New stroke treatment results in full recovery


Wednesday, 08 May, 2019


New stroke treatment results in full recovery

New Australian-led research is likely to be life changing for ischemic stroke patients.

A team of Melbourne researchers has found that by doubling the length of time that clot-busting drugs are used after a stroke, more patients make a full recovery.

Current stroke guidelines limit the time to use clot-busting drugs to within 4.5 hours after the onset of stroke; but this new study found that extending this by up to nine hours after a stroke — in suitable cases — resulted in a higher percentage of patients with no or minimal deficits, compared with placebo. There were more cases of bleeding in the brain with the treatment than placebo.

The EXTEND randomised clinical trial found the initial window of 4.5 hours from symptom onset could now be pushed to nine hours given solid evidence of ‘brain to save’ on advanced brain imaging.

EXTEND, led by The Royal Melbourne Hospital, the University of Melbourne and Monash Health, compared the effectiveness of alteplase, a thrombolytic drug used to treat ischemic stroke, versus placebo, for reducing disability after stroke.

The research found in most cases that if the patient was administered the alteplase between 4.5 and 9 hours after stroke onset, it resulted in a high percentage of patients with no or minor neurological defects than the use of placebo.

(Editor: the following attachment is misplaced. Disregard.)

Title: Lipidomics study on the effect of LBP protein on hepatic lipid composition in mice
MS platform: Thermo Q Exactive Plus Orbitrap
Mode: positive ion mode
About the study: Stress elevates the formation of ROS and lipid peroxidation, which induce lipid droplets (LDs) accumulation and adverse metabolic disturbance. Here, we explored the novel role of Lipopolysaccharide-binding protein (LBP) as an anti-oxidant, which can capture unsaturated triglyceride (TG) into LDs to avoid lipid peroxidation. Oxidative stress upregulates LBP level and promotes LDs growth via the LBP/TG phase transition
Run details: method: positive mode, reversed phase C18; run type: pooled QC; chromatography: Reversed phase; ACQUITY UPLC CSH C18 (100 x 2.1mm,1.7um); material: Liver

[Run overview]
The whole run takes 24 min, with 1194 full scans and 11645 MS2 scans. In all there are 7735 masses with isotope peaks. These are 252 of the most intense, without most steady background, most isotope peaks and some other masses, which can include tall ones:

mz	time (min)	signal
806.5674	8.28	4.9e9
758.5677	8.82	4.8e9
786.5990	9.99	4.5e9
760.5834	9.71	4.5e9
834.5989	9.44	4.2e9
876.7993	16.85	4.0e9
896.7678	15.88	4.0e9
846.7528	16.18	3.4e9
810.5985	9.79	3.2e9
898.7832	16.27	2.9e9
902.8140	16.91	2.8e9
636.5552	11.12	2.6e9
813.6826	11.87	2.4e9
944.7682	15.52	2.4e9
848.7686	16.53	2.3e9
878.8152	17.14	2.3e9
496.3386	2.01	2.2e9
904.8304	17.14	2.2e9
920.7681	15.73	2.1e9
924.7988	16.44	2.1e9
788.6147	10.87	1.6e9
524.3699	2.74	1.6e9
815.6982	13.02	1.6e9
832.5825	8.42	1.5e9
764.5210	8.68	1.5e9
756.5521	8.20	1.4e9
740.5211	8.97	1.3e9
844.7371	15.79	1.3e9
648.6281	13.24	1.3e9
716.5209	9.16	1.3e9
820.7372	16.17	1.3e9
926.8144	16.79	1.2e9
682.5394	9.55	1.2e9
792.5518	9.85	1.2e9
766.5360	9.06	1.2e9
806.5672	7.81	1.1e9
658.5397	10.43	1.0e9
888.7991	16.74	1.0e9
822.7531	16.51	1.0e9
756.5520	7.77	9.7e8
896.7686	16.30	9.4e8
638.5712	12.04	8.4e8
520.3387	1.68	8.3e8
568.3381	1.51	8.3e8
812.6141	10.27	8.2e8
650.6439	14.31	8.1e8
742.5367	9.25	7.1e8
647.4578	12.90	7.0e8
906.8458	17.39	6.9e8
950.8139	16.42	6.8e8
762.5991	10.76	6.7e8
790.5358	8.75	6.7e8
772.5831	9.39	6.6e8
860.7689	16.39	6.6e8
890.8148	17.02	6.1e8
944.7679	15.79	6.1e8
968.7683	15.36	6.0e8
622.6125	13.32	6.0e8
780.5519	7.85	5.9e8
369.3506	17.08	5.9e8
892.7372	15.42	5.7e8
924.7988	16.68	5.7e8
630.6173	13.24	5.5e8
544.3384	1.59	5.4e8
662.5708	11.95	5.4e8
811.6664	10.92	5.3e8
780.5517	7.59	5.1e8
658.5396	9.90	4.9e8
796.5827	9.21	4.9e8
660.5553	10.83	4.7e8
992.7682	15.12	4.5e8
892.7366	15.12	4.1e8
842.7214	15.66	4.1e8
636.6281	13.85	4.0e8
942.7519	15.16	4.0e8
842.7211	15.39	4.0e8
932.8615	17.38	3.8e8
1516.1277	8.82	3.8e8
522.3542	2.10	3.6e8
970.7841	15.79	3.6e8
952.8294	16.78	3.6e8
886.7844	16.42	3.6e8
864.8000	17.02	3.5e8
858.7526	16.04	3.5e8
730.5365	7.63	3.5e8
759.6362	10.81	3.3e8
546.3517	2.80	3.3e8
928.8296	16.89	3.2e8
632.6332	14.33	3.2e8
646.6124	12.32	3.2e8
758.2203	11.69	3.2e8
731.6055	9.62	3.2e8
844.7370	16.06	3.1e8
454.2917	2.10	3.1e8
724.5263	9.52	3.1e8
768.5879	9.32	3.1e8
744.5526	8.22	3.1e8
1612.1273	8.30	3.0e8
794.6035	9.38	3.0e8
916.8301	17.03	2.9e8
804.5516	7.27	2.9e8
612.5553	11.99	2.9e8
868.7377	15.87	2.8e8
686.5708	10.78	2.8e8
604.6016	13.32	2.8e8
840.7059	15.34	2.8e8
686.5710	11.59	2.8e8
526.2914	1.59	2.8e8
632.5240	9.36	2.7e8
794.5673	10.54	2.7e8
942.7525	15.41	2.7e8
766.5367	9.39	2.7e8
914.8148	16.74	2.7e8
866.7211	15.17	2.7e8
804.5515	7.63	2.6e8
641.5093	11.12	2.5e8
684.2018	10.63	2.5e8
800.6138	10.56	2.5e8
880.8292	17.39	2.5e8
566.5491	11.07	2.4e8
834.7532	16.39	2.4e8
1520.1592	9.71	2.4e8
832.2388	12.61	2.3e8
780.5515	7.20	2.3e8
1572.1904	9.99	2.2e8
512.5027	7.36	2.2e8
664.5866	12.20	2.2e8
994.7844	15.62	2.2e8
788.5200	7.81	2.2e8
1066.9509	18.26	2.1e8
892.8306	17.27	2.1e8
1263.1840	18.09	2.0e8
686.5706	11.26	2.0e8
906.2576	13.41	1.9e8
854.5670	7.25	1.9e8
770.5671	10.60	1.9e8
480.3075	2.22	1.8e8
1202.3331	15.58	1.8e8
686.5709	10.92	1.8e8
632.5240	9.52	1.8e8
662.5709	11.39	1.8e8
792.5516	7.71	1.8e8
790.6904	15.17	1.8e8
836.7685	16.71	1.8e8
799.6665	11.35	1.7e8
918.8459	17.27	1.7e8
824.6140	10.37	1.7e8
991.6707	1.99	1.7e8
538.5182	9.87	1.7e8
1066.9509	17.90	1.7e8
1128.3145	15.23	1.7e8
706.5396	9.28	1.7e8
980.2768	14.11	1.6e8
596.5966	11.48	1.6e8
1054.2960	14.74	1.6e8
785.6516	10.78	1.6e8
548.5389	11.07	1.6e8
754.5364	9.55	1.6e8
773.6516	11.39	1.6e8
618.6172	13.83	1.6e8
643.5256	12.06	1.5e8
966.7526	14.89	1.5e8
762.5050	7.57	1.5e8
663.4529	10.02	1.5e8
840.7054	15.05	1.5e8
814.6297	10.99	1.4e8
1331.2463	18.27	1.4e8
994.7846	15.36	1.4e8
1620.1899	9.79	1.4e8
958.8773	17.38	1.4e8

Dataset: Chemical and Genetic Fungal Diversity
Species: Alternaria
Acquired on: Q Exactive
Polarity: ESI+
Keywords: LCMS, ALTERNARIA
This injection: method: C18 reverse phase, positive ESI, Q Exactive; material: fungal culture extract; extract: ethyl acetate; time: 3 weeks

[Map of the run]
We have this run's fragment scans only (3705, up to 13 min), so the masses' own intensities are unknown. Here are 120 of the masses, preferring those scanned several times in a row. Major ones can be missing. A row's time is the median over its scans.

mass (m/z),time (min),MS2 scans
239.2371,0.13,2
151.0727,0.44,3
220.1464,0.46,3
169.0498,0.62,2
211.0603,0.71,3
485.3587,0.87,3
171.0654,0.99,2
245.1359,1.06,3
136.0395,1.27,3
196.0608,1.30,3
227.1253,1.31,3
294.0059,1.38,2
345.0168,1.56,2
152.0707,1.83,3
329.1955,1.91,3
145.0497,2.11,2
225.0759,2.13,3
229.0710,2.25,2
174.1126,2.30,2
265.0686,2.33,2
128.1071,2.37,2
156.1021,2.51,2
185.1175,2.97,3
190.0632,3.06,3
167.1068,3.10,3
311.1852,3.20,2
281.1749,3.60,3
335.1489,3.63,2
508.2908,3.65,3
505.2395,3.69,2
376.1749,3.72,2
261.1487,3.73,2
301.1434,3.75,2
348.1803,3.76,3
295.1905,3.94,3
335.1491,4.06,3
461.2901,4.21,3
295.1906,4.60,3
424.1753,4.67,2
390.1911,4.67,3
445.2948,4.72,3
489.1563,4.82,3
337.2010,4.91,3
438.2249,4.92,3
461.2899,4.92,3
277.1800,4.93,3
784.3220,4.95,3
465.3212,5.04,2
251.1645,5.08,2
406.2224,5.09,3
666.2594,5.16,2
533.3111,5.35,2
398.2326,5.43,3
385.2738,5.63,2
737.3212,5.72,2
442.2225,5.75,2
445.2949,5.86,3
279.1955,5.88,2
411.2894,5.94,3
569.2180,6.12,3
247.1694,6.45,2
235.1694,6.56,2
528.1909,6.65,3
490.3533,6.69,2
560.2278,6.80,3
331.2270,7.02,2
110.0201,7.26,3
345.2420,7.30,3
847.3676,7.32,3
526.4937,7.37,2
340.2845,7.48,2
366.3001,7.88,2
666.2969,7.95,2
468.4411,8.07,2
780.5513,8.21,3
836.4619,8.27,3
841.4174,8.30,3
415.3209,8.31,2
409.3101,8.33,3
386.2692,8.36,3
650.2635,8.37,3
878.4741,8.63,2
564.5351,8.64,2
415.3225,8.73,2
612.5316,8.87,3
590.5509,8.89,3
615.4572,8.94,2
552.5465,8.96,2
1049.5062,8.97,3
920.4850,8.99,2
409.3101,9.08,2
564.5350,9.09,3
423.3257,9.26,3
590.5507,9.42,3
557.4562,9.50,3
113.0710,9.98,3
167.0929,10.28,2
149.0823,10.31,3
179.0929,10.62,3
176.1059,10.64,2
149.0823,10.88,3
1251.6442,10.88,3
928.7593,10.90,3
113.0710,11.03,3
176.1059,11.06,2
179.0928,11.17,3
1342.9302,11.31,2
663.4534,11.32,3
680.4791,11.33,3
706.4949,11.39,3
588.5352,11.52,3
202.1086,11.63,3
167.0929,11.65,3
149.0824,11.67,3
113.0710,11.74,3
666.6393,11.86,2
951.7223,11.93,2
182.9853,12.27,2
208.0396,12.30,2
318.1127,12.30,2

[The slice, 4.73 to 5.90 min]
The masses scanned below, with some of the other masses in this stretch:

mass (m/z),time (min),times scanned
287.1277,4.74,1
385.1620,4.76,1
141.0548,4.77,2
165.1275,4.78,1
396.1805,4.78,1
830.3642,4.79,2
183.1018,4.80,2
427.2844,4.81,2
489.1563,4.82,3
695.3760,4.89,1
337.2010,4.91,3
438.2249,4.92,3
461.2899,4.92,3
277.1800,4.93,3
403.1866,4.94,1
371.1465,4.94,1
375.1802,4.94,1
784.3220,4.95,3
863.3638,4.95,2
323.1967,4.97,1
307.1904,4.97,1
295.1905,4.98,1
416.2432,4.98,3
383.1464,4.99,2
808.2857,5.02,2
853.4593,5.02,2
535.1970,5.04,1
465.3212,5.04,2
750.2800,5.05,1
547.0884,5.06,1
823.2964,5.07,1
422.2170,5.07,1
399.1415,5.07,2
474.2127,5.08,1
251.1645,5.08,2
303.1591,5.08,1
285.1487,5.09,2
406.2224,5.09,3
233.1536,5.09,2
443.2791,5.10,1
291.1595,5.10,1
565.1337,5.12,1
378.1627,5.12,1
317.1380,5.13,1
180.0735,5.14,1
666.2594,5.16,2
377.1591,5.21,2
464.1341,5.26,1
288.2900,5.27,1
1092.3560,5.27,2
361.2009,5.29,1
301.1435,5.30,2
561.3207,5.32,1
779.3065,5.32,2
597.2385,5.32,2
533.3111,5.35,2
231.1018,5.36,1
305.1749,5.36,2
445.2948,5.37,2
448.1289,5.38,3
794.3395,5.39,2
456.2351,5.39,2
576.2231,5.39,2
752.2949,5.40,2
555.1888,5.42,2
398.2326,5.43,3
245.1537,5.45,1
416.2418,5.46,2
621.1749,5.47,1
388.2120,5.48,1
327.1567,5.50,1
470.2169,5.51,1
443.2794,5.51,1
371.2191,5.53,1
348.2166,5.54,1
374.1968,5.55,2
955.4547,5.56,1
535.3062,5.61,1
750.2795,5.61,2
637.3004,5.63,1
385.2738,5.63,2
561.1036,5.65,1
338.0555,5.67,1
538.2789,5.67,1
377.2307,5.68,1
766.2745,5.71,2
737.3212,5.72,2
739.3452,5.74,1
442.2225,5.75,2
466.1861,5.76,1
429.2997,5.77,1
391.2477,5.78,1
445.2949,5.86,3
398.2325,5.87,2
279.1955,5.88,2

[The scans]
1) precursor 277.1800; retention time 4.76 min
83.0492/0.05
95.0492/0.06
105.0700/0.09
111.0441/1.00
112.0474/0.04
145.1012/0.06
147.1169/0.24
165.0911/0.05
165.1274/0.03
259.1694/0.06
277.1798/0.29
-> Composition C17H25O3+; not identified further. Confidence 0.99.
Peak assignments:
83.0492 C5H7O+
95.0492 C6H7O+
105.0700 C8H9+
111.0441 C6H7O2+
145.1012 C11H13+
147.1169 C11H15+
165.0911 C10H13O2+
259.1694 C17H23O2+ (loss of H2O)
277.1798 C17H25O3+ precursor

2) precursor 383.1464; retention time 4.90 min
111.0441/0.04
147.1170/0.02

RMH neurologist, Director of the Melbourne Brain Centre at RMH and study co-principal investigator Professor Stephen Davis said the study, published in the New England Journal of Medicine, found the drug alteplase was life changing in treatment of ischemic stroke.

“Our study used imaging of brain blood flow to select patients and showed that alteplase increased the number of patients who were able to return to all their usual activities by 44% compared to placebo, an excellent outcome for our patients,” Professor Davis said.

The international trial involved 225 participants from a large multicentre collaboration across 25 hospitals in Australia, New Zealand, Finland and Taiwan, who either received alteplase or placebo.

Professor Geoffrey Donnan, study co-principal investigator, said the study results were likely to change stroke treatment guidelines and clinical practice.

“This research means that patients who were previously untreatable because they woke up with stroke symptoms or were unavoidably delayed in reaching hospital can now benefit,” Professor Donnan said.

While this breakthrough will lead to sweeping changes in stroke treatment, it’s still critical people seek help as soon as possible as Professor Davis warns that every minute counts when it comes to stroke patients.

Medical co-ordinator for the EXTEND trial Associate Professor Henry Ma from Monash Health said the research means patients who have a stroke in their sleep will greatly benefit.

“These results shift the stroke paradigm from using a clock to determine eligibility for clot-dissolving treatment to using brain imaging to identify whether there is brain tissue that can be saved in the individual patient,” A/Prof Ma said.

“This is terrific for patients and will reduce the burden of stroke-related disability in Australia and worldwide.”

Image credit: ©stock.adobe.com/au/stockdevil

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